That spring I told my landlord I’d be moving out. A friend of a friend had a spare room several subway stops north, and she was only asking a month up-front. I’d gone to a party there full of psych grad students from CUNY drunkenly debating Heidegger and smoking on the fire escape, including a pretty girl who suggested I call her. Fun — it occurred to me — they were having fun. And what good was all my furniture in the face of fun: the Ikea shelves with the slight bow, the desk I never wrote at? What good was it to live alone if all you did was be alone?
My landlord seemed both annoyed by my departure and impatient for me to leave. I’d never find another rent-controlled place, he said. I explained that I felt I needed to make a change in my life. He asked why I was telling him this, and I didn’t have an answer.
On a humid June morning, three men humped my mattress and dresser up four flights of stairs to the apartment where my new roommate had left a welcome-note on the back of a Delia’s catalog. She’d emptied a space in the medicine cabinet and a drawer in the kitchen; neither of which was big enough for my things, but both had the worn-in texture of permanent residence. I hung my communist propaganda poster over the head of my bed, bought a rhododendron for the windowsill, and stuffed everything else under the couch.
I believe Champion Martial Arts closed a year later, though I’m unsure of the exact timing. I rarely visited the old neighborhood, and then only did so at the remove of a brunch date or other passing errand. On one such occasion, I crossed Flatbush Avenue to find a store called Shoe Addiction occupying the location. The sprung floor had been removed, as had the gravel conditioning bag and the shrine in the corner to which we bowed — replaced by racks of leopard-print pumps, boots with fake buckles, tasseled boudoir slippers. There was nothing to suggest that a shoe store hadn’t always been there, hawking its discount footwear. I suddenly felt ashamed that I couldn’t say when Champion Martial Arts closed. At the very least I was at fault for this lack of information, but I also had the sense that my ignorance contributed in some way to the studio’s disappearance. Certainly my lost membership revenue had. I no longer sang the praises of karate to friends; I no longer bragged about my spinning back-kick. I’d never bothered to learn if Vijay had reopened his practice in another location. I joined a gym instead.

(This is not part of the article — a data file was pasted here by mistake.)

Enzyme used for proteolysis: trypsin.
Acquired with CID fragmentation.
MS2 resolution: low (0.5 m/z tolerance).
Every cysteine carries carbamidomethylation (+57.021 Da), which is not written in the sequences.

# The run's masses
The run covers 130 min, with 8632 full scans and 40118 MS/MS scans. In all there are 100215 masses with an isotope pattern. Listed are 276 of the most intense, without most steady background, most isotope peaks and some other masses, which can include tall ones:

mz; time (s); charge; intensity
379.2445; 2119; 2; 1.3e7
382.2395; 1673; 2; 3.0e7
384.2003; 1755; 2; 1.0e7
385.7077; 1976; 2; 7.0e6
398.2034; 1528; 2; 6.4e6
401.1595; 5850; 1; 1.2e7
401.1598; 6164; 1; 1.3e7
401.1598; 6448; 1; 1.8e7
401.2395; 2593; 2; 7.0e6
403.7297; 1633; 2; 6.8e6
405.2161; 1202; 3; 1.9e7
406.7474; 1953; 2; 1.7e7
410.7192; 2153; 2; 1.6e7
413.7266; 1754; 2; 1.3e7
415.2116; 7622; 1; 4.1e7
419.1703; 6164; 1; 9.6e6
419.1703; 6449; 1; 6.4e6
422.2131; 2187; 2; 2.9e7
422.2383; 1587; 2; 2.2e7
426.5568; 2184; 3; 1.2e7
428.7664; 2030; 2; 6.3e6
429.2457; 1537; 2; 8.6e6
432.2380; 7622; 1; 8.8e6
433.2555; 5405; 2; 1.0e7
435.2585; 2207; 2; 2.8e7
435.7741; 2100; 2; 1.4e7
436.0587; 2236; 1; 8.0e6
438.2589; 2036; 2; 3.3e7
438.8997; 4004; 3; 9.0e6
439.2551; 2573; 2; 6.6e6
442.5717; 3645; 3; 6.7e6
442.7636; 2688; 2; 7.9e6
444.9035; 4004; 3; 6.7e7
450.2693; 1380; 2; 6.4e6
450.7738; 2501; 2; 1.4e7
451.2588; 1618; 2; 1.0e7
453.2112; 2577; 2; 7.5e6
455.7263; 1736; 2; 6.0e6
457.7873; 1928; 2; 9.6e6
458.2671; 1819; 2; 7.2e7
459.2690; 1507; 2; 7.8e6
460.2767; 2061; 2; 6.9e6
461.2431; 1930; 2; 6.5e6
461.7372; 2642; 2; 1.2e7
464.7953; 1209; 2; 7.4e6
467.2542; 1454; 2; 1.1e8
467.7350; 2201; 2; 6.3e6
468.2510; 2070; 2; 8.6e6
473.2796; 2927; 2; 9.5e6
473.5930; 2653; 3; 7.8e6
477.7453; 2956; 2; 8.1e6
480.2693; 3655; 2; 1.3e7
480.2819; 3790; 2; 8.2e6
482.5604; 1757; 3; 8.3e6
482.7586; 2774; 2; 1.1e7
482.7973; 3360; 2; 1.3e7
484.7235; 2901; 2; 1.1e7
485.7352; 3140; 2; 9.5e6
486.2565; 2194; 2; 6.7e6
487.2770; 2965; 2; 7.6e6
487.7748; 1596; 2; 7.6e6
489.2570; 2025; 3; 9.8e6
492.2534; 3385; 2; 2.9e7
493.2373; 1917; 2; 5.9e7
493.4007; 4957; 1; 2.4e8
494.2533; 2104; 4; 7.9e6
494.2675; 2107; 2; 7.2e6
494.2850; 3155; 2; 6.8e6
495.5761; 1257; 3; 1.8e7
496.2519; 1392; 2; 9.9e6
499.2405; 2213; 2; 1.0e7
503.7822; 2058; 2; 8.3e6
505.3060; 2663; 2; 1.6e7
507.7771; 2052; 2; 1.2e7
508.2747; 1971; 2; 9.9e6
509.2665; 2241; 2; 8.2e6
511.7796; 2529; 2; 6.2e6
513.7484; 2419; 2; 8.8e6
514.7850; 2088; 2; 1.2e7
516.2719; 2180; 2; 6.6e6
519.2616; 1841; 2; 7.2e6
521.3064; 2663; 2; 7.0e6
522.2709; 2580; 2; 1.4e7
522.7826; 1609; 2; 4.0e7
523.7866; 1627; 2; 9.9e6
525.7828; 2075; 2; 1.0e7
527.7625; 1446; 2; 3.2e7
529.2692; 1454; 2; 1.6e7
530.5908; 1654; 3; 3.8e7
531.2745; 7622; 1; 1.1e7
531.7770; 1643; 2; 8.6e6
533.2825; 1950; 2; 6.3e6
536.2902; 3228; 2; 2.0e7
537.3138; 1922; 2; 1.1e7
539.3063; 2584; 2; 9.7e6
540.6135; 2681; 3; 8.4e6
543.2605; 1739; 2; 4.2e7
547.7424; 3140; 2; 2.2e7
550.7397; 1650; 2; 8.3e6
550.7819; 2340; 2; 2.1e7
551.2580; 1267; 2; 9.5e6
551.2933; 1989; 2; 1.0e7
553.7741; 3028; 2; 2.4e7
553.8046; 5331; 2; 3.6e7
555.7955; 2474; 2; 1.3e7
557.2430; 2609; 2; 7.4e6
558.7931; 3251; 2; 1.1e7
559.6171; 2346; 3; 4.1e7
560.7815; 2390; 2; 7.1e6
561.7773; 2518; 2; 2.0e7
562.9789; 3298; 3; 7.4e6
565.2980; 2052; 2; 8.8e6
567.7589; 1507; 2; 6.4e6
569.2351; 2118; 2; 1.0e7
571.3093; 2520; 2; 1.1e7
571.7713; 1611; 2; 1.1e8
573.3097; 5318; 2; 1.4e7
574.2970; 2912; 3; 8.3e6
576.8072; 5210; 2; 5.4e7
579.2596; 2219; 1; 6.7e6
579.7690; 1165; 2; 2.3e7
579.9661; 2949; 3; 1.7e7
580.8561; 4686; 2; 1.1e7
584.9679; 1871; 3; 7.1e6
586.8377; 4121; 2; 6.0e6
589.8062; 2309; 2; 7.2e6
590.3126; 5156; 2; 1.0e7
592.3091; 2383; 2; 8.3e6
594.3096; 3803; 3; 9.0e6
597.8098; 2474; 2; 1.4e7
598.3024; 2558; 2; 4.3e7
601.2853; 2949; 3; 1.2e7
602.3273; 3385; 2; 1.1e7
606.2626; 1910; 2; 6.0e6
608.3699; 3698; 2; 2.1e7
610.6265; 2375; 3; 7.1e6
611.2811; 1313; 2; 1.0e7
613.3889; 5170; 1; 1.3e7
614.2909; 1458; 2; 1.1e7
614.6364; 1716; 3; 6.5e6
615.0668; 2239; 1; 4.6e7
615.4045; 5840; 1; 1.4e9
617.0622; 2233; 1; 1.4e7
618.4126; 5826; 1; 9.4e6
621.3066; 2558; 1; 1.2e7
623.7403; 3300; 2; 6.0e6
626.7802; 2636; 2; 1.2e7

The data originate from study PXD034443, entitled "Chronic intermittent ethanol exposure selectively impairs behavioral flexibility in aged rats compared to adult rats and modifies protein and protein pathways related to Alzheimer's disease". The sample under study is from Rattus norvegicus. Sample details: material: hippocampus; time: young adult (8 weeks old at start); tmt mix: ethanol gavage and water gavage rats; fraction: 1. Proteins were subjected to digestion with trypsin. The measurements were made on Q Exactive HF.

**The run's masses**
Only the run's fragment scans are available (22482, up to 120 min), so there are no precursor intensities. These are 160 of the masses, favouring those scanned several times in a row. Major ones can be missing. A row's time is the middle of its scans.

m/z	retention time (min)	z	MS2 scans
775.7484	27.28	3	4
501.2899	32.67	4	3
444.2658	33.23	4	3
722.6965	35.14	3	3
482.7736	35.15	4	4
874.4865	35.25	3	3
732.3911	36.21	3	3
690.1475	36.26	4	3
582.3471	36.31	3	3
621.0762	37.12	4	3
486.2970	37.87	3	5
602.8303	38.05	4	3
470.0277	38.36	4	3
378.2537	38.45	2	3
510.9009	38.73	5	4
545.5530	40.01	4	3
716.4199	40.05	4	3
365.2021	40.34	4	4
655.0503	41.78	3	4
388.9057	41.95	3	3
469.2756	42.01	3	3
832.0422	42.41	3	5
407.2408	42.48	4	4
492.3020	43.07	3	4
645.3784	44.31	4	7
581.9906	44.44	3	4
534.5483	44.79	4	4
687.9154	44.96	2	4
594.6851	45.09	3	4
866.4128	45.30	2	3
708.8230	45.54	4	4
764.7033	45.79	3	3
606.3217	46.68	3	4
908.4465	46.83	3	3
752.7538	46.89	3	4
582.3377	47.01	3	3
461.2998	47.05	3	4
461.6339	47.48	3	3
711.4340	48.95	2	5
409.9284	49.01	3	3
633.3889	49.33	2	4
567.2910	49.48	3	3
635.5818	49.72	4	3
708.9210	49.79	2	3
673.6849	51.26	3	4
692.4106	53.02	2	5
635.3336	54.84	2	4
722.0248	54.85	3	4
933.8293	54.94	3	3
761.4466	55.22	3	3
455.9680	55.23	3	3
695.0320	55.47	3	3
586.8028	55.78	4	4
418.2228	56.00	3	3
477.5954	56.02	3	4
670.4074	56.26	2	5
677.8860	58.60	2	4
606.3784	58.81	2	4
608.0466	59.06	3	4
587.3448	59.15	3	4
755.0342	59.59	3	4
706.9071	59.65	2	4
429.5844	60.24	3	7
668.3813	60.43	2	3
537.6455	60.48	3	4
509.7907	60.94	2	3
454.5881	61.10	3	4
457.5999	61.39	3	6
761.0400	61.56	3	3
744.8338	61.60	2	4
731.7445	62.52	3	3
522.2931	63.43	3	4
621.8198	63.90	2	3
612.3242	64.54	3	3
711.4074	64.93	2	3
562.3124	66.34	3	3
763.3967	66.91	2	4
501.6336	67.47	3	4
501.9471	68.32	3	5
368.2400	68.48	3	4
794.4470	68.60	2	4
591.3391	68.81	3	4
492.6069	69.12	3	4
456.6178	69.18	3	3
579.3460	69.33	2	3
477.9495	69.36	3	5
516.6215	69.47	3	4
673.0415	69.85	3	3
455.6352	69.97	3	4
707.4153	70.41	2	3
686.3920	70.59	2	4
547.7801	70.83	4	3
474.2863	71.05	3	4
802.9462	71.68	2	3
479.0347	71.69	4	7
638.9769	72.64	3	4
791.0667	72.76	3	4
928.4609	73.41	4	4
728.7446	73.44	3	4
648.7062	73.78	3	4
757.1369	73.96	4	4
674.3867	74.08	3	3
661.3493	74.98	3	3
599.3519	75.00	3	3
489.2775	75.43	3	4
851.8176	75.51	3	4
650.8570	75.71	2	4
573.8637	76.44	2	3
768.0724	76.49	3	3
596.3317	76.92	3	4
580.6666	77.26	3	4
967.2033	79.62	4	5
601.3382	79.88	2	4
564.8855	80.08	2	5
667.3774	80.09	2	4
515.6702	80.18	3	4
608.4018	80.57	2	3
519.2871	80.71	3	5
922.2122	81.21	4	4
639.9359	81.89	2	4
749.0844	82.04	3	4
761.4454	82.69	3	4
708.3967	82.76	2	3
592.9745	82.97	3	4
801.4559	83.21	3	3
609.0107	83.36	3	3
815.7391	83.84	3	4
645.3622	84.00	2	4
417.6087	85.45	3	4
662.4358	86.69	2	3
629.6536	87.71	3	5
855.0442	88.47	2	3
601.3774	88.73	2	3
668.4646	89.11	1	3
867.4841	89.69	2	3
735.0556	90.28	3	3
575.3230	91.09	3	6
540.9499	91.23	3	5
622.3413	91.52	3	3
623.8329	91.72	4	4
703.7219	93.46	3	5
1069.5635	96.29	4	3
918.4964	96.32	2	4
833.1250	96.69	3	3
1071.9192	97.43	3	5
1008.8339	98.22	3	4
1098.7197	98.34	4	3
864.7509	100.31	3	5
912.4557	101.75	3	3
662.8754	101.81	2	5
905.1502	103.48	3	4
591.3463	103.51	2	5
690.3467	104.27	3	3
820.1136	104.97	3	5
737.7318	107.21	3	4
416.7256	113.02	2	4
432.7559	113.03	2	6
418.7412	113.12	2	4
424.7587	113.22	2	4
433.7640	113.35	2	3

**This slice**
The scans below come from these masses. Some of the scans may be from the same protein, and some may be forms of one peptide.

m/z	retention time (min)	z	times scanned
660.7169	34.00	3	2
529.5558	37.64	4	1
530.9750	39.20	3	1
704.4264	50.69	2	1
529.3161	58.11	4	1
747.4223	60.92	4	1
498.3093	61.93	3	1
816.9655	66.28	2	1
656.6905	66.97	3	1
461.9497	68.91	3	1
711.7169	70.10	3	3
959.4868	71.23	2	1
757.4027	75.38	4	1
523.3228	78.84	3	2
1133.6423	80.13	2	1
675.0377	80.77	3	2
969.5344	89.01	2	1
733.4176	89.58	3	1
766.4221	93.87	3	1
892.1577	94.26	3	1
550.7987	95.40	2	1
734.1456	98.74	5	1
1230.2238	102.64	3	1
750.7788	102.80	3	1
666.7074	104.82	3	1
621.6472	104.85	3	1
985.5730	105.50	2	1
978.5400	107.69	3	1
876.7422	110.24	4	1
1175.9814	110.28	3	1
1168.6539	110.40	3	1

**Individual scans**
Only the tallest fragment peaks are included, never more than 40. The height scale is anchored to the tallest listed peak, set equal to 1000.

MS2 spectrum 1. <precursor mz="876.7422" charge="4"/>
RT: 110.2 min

For several years afterward I saved my duffel bag with my Gi, belts, and sparring gear inside. I kept it in the closet, stacked neatly on one side and out of sight. This seemed like the most compassionate thing to do, but at the same time I noticed a dull pang of apprehension whenever I went to get a coat. The distinction between a thing saved and a thing lost is sometimes a difficult one. Where was the line between preservation and guilt? My uncertainty seemed like its own answer. And so late one Sunday, mumbling an apology, I deposited the bag outside by the trashcans. The next morning when I left for work, it was gone.
I held onto the t-shirt though, which I still have even now after nearly ten years of apartment-moves and new jobs and the kind of settling self-awareness that has reduced my twenties to the size of a postcard. The logo flakes off a bit each time I put it through the wash and for this reason I wear it infrequently. The address and phone number are still legible on the back, the only evidence I have that Champion Martial Arts existed at all. Occasionally I think I should just get rid of it, but for one reason or another, I never do. Call it a lingering commitment or call it an excuse. Sometimes, it turns out, these things are one and the same.